What Dr. Seuss Teaches Us About Being An Entrepreneur
Last night, I sat down in my son’s room to read books and start winding down for bed. He’s 3, so typically he chooses a handful of titles that he’d like to read and then we end up reading the same book over and over (and over) again.This was no different.
We started reading “Oh, the Places You’ll Go,” somewhat to my dismay, because 1. Dr. Seuss uses some strange words (seriously, who names their child Mordecai Ali Van Allen O’Shea?), and 2. This is not a short book.
Twenty minutes later, as I opened the book for the third time, my mind began to wander. Drawing parallels between the book and my own life. Being a business owner is amazing - but it’s a rollercoaster, with its own bumps, a lot of working hours and a high level of stress. Dr. Seuss sums up this rollercoaster in 45 pages.
“And you may not find any (streets) you’ll want to go down. In that case, of course, you’ll head straight out of town.”
If streets are jobs, starting a business is going out of town. This seems to be a common entrepreneurial path - we put in some time and find we’re just not fit to work for someone else. It might be that you’re bad at taking direction, you’re bad at company politics, you’re overly ambitious, or something else. These traits are often seen as bad in the corporate world and good for entrepreneurs. It’s funny how that works. “Oh! The places you’ll go!”
“Wherever you fly, you’ll be best of the best. Wherever you go, you will top all the rest.”
There is a certain naivete that goes along with being an entrepreneur. You’ve gotta be a little crazy - because who, in their right mind, risks it all for a great idea? You literally have to give up basic needs to start a business: sleep, food (or the ability to procure it), security. So we start this journey and hold our heads high, believing we’ll succeed no matter what.
“Except when you don’t. Because, sometimes, you won’t… And when you’re in a slump, you’re not in for much fun. Un-slumping yourself is not easily done.”
Maybe it’s a lack of clients or a lack of traction in your market or a lack of investors or a combination of all three. Any way you slice it, this part sucks.
But that’s the thing about entrepreneurs - we have to un-slump ourselves. If you can’t experience the biggest failures and come out the other end with a renewed sense of dedication, then being an entrepreneur probably isn’t for you.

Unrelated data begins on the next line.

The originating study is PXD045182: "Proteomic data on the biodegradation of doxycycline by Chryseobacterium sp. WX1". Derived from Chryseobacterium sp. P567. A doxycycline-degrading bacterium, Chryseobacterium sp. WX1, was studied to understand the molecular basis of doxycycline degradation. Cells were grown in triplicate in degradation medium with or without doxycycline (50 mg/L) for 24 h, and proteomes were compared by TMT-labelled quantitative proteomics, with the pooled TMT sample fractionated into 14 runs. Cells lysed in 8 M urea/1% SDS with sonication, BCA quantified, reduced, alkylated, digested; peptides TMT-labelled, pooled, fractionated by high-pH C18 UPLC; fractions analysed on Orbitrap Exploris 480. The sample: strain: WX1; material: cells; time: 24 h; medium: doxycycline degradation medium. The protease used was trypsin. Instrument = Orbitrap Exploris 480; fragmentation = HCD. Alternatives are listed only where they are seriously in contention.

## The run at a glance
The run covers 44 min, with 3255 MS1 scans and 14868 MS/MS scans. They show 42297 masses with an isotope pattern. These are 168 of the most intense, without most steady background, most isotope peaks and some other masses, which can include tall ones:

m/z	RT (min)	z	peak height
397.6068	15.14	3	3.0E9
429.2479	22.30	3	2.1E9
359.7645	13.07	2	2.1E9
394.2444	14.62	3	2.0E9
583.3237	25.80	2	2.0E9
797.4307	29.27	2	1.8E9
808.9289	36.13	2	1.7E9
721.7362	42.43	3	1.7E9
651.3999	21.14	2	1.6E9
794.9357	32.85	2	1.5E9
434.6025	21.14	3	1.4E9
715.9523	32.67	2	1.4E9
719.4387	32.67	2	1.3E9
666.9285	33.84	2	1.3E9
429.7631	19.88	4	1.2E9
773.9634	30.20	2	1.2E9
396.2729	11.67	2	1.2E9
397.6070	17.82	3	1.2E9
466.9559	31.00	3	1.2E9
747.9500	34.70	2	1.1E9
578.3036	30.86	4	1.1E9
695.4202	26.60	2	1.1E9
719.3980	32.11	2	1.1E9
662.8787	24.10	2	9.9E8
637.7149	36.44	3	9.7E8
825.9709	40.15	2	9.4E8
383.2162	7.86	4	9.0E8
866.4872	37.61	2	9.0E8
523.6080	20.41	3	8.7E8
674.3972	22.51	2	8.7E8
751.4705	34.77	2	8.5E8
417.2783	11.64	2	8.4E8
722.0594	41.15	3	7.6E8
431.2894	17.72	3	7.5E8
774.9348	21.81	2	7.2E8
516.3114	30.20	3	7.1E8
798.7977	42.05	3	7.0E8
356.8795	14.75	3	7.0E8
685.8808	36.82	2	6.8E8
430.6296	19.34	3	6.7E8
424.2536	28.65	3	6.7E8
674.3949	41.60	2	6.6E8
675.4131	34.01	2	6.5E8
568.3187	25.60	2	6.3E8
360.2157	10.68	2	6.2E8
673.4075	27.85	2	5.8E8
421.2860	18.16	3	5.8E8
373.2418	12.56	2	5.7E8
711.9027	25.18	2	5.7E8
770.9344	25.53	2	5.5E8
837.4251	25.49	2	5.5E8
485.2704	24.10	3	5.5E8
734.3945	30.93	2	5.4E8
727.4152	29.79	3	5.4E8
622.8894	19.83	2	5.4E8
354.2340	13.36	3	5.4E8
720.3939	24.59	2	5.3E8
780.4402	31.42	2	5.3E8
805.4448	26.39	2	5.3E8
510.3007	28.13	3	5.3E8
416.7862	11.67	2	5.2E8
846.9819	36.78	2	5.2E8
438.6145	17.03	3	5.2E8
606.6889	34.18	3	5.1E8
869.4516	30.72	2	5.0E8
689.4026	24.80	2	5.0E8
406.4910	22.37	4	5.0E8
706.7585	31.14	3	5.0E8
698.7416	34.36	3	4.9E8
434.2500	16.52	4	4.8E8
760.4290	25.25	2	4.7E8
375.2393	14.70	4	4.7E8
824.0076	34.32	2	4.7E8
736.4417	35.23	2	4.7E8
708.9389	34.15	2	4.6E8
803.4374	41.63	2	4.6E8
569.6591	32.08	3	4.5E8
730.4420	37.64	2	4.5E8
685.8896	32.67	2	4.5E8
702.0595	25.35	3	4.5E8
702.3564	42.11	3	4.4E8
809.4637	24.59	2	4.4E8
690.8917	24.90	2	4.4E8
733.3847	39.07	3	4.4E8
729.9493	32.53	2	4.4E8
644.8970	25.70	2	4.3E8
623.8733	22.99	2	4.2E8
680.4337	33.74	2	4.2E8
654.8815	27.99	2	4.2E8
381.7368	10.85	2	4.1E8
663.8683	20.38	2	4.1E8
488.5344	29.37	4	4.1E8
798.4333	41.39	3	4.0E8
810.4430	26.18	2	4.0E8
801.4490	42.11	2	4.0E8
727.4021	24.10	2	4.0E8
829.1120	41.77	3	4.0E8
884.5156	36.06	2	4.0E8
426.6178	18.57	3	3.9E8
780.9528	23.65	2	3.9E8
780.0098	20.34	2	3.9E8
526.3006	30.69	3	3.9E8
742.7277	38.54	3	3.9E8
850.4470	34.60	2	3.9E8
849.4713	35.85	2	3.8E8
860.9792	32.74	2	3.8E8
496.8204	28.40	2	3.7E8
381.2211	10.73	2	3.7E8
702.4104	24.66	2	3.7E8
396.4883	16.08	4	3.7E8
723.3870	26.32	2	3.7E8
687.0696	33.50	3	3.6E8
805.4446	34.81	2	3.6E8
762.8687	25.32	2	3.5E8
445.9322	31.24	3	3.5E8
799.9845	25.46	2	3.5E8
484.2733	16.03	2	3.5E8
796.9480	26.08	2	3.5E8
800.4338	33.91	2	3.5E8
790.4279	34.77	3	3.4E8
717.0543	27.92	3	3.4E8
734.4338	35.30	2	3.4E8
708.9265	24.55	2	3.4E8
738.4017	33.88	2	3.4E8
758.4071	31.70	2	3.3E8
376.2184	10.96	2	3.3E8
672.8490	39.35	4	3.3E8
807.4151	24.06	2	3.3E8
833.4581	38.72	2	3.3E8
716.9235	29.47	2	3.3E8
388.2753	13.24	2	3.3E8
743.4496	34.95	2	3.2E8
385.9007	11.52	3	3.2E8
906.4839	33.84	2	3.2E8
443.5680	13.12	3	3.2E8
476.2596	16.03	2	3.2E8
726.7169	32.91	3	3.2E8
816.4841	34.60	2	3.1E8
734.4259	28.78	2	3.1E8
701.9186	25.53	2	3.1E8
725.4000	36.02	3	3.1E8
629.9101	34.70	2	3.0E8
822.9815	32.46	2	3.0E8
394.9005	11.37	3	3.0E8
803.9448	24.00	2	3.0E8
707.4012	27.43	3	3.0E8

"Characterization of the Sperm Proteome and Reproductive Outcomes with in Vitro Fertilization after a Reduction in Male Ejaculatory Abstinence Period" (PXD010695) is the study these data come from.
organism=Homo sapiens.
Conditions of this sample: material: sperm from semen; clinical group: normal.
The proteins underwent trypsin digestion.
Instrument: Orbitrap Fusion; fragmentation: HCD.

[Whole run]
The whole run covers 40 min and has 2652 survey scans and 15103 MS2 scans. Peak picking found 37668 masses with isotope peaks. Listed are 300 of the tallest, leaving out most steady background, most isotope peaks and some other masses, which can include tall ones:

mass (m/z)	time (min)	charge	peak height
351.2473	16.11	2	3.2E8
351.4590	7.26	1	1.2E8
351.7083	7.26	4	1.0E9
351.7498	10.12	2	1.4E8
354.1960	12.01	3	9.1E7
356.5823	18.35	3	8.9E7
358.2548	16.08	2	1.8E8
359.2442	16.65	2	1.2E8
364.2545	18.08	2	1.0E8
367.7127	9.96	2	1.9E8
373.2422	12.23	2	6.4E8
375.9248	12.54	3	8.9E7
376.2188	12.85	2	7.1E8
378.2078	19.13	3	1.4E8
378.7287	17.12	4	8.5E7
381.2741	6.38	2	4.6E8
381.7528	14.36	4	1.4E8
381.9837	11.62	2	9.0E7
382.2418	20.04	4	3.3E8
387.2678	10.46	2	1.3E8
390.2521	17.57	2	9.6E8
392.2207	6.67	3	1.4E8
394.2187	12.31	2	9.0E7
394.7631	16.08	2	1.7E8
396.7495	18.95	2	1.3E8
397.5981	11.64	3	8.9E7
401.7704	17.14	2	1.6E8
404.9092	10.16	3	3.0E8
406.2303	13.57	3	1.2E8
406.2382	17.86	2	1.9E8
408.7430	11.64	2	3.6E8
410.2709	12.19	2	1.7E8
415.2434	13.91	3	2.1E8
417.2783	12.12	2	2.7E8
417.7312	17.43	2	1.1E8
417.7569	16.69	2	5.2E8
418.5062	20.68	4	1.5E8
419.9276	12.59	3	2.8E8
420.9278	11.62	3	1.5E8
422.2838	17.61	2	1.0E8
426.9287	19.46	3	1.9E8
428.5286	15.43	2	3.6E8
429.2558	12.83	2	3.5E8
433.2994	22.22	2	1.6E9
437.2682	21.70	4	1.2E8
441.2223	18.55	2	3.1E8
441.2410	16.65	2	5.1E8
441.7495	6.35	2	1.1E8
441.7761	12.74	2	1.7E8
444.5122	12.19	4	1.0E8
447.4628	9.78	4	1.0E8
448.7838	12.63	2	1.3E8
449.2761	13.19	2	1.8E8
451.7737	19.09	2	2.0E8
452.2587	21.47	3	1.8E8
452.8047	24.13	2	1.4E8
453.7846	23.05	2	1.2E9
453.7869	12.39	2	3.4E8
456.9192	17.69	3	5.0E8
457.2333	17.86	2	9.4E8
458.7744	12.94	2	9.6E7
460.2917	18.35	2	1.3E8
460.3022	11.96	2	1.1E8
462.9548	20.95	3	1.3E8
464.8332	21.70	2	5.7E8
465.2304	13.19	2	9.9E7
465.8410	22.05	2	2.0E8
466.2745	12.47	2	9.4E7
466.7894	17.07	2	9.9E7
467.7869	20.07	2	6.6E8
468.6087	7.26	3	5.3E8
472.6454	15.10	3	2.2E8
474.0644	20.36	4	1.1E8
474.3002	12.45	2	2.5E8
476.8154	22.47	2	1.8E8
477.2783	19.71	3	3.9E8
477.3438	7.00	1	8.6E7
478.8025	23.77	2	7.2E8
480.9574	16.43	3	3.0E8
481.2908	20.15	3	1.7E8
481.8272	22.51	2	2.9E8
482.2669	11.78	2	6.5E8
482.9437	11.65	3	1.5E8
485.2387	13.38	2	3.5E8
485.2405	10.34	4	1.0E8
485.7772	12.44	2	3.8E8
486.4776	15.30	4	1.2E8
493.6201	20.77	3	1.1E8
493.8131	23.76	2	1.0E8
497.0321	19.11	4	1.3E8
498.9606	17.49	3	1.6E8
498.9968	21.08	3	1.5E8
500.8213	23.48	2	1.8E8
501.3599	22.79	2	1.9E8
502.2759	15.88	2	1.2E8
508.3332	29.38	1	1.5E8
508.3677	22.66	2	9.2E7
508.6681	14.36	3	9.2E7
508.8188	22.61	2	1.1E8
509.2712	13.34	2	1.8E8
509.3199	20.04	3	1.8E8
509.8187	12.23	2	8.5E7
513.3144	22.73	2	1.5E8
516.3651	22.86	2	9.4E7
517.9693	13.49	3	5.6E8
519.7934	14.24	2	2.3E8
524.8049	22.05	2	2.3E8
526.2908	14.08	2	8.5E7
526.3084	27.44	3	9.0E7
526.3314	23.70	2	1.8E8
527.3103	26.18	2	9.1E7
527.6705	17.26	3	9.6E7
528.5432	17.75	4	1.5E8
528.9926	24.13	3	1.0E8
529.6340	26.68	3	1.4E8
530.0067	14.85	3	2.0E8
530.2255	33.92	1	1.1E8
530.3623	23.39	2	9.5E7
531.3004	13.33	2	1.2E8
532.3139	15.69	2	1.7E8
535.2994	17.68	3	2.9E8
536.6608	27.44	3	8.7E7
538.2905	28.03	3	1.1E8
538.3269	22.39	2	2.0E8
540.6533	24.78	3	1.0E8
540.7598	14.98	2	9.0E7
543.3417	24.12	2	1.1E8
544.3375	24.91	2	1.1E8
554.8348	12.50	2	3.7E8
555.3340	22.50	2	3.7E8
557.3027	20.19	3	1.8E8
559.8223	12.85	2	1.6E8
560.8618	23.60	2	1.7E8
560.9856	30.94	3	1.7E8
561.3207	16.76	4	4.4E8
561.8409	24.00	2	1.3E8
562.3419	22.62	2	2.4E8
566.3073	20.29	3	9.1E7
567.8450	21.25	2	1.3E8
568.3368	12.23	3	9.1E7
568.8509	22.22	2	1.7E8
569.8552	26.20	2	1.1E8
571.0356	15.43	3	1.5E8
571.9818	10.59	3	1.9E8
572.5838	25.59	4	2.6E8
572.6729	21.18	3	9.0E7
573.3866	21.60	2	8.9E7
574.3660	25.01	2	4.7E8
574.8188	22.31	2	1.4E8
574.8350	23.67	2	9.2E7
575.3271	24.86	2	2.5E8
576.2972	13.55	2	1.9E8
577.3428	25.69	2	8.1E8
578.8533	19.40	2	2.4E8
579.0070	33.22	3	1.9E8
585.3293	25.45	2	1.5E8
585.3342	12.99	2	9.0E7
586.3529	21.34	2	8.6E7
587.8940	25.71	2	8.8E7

“You can get so confused that you’ll start in to race down long wiggled roads at a break-necking pace and grind on for miles across weirdish wild space, headed, I fear, toward a most useless place. The Waiting Place… for people just waiting.”
The Waiting Place is a place we’re all familiar with. Waiting for the fish to bite (a new customer, perhaps?) or waiting for wind to fly a kite (inspiration, a great new idea) or a pot to boil (your company to find success). Waiting is the worst, and every moment spent waiting is time and money wasted. The Waiting Place should be avoided by entrepreneurs at all costs.
“Somehow you’ll escape all that waiting and staying… Once more you’ll ride high! Ready for anything under the sky. Ready because you’re that kind of guy.”
Yep. The entrepreneur is that kind of guy. Or gal.
“I’m afraid that some times you’ll play lonely games too. Games you can’t win ‘cause you’ll play against you. Whether you like it or not, Alone will be something you’ll be quite a lot. And when you’re alone there’s a very good chance you’ll meet things that scare you right out of your pants.”
Entrepreneurs all play games against themselves. Often this comes in the form of a nagging voice in the back of your head that says, “but you might fail.” I’ve been scared right out of my pants, too. When I started my business, there were months where I was convinced I was going to fail. Heck, I even interviewed for a bartending job.
Luckily - very luckily - I wasn’t hired. At that point, I probably would have been an awful employee.
“On you will go though your enemies prowl. On you will go though the Hakken-Kraks howl.”
Enemies? You’ll probably have a few of them. Whether they’re competitors, or loved ones who still don’t believe in you. Whoever they are, they definitely all look like this:
“You’ll get mixed up of course, as you already know. You’ll get mixed up with many strange birds as you go. So be sure when you step. Step with great care and great tact and remember that Life’s a Great Balancing Act.”
Many (most) entrepreneurs are strange birds. Enough said there.
Step with great care and great tact. An addition: don’t take too long to decide where to step. Being an entrepreneur is about making decisions swiftly, sometimes without enough information to make the decision in full confidence. There’s a level of ambiguity that entrepreneurs may love or may hate - but learn to deal with. Because Life’s a Great Balancing Act.
“And will you succeed? Yes! You will, indeed! (98 and ¾ percent guaranteed.) KID, YOU’LL MOVE MOUNTAINS!”
Define success and work toward it every day. When you hit the bar, raise it. Aim as high as you can. And when you fail (because you will, indeed!), get up and try again. The opportunity to succeed is still there, as long as you’re still willing to work for it.
“Today is your day! Your mountain is waiting. So…get on your way!”